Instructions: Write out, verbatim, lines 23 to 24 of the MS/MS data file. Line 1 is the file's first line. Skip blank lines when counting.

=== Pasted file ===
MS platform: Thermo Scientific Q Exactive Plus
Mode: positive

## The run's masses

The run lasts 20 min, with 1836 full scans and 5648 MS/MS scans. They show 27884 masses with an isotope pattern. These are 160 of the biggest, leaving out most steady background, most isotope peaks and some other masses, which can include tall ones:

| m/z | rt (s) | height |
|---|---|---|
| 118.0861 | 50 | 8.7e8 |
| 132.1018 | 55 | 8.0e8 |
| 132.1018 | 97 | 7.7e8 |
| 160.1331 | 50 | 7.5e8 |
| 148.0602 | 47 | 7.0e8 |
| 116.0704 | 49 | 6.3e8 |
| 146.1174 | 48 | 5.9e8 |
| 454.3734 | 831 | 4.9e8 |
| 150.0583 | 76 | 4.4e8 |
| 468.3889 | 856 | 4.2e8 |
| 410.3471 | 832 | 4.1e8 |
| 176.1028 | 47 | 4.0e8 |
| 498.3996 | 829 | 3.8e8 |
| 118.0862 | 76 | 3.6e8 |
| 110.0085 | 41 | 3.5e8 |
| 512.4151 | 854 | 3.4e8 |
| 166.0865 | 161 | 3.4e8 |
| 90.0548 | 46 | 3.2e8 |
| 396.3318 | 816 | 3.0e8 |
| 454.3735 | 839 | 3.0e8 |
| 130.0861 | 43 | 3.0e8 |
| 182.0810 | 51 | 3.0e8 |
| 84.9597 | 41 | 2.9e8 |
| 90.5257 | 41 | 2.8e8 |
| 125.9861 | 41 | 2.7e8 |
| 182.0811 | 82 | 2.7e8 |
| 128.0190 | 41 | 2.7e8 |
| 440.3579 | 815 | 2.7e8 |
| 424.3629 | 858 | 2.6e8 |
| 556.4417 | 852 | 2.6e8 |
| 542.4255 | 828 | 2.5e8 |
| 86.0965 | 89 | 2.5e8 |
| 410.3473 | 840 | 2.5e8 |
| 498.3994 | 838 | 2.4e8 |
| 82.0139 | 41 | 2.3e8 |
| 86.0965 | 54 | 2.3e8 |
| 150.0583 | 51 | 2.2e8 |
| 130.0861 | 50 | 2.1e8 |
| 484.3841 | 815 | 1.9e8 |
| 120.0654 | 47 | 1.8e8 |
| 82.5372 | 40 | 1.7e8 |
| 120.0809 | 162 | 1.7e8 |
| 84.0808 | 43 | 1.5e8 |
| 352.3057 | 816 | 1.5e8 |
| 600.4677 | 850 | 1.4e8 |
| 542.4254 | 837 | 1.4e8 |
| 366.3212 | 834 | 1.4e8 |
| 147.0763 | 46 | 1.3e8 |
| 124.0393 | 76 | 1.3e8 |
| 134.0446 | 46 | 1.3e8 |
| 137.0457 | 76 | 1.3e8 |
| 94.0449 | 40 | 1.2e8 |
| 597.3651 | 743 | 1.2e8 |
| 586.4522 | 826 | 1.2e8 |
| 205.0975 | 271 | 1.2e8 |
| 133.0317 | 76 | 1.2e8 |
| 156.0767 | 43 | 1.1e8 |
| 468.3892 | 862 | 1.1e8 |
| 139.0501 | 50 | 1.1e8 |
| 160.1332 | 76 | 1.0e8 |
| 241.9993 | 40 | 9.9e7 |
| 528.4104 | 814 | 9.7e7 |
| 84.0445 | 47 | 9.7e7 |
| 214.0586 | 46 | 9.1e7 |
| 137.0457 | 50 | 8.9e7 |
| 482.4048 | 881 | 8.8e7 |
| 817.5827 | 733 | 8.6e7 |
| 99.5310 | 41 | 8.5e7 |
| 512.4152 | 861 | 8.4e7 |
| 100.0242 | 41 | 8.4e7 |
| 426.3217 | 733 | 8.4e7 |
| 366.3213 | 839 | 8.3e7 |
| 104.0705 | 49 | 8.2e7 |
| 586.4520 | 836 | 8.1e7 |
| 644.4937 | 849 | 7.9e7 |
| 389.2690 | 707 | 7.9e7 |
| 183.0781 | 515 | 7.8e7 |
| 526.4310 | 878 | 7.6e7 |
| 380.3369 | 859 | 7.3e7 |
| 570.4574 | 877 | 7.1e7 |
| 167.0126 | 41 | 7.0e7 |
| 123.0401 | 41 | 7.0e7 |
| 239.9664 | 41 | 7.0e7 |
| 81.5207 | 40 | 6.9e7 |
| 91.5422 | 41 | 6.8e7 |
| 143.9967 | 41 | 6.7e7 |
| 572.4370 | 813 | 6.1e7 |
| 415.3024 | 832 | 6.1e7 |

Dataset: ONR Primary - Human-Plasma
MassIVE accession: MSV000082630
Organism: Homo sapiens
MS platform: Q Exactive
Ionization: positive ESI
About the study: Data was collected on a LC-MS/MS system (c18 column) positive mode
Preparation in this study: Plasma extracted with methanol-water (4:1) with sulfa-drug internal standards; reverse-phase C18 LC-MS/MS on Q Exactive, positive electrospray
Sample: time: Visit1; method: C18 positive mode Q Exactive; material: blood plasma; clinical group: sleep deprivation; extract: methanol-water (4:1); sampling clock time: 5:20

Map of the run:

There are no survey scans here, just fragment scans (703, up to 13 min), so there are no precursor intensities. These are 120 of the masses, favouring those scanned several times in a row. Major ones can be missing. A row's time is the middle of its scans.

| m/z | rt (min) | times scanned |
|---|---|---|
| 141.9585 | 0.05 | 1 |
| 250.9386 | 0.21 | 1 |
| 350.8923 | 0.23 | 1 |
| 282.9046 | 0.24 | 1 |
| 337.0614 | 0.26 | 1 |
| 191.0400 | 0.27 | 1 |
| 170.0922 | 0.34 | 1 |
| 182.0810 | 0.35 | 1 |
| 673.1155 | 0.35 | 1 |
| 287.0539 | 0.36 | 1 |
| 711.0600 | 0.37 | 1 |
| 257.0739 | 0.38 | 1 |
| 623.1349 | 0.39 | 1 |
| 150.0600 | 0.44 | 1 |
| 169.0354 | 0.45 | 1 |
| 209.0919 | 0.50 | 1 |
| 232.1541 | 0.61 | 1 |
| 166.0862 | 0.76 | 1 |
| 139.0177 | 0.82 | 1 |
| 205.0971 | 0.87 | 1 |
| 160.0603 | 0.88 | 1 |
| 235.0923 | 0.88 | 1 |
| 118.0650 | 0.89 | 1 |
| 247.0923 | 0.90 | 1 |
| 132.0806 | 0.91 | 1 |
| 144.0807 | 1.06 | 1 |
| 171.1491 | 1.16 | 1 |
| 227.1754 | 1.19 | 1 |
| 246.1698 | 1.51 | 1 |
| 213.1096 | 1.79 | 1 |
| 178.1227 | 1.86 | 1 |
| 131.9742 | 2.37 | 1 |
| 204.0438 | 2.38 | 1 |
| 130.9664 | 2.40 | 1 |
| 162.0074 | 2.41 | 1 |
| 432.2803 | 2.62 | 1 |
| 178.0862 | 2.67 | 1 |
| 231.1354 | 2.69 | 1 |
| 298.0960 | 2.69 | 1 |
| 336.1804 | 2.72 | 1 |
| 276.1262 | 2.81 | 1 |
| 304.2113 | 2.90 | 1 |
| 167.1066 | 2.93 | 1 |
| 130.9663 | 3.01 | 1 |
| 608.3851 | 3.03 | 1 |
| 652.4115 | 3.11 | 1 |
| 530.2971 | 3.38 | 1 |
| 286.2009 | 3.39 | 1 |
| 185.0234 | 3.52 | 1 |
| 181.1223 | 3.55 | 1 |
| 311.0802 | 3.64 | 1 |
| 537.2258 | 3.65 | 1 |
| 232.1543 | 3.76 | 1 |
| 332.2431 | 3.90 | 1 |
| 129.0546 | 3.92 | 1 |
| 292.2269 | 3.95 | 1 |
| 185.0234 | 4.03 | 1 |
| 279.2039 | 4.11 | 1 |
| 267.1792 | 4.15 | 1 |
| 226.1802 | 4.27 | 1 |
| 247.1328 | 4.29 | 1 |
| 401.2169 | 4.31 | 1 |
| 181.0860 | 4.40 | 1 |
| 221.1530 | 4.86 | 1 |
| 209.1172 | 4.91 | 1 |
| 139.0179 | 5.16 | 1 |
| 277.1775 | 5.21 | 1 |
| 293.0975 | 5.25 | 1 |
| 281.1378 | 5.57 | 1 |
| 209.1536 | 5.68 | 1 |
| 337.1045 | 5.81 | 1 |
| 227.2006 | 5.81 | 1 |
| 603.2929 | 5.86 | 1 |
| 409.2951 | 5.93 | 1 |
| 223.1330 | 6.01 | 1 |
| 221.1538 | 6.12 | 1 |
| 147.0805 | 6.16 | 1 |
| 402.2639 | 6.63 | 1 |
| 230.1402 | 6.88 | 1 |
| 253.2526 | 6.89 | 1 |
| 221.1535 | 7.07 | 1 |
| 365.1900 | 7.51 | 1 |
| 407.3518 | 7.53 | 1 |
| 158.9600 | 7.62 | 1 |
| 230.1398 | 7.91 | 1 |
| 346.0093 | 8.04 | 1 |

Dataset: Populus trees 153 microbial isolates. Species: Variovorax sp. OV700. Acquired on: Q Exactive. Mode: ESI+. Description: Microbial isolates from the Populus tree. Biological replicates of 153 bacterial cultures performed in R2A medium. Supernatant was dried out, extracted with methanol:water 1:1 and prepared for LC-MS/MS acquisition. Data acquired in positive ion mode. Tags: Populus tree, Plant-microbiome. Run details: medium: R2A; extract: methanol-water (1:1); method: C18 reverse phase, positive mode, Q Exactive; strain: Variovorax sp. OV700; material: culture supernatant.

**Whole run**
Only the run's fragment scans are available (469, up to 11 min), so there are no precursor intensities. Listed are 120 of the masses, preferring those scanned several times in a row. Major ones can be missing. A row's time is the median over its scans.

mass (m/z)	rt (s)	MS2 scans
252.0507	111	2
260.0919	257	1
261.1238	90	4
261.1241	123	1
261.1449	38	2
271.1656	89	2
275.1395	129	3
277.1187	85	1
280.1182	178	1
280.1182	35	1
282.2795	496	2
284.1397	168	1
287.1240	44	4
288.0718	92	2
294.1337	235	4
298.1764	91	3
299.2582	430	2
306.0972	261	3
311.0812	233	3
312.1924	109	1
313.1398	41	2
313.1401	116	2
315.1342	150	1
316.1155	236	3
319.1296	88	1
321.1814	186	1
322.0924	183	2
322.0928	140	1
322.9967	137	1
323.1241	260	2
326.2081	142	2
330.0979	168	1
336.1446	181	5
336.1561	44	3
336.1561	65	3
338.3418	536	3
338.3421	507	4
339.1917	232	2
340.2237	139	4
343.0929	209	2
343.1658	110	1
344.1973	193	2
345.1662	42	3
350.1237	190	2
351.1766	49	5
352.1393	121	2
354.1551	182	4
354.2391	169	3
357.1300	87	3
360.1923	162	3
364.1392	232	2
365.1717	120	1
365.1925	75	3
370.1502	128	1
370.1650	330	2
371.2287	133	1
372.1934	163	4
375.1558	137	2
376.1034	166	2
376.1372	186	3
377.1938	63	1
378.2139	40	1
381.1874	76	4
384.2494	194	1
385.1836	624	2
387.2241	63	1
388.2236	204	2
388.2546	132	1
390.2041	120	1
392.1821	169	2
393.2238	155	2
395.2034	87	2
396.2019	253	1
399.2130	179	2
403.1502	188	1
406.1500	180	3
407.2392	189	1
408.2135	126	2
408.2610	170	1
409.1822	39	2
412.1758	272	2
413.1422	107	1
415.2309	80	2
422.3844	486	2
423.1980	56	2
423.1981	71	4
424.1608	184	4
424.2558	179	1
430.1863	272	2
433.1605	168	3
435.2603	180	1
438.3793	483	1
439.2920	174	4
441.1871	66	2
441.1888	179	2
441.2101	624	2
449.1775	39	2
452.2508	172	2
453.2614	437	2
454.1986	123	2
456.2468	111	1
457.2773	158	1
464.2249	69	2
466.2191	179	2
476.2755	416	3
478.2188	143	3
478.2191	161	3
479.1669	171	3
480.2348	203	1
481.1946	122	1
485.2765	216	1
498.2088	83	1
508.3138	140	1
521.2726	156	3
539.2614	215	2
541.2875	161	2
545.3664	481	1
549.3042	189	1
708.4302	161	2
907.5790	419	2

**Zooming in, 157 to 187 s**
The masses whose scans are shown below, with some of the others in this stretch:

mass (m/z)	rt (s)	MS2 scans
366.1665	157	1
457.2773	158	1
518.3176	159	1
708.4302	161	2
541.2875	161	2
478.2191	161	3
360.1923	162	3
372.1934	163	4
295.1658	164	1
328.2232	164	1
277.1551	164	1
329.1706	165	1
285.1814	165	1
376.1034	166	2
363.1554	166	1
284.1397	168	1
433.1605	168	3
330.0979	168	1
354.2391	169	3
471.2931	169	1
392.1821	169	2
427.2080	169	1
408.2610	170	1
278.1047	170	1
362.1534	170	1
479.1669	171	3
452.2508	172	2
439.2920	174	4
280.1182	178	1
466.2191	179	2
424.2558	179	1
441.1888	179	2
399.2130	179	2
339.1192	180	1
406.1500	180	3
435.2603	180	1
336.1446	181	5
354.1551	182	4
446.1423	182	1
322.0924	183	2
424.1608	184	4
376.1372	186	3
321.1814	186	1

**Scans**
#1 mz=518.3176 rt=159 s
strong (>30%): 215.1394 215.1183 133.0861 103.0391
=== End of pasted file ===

| 166.0865 | 161 | 3.4e8 |
| 90.0548 | 46 | 3.2e8 |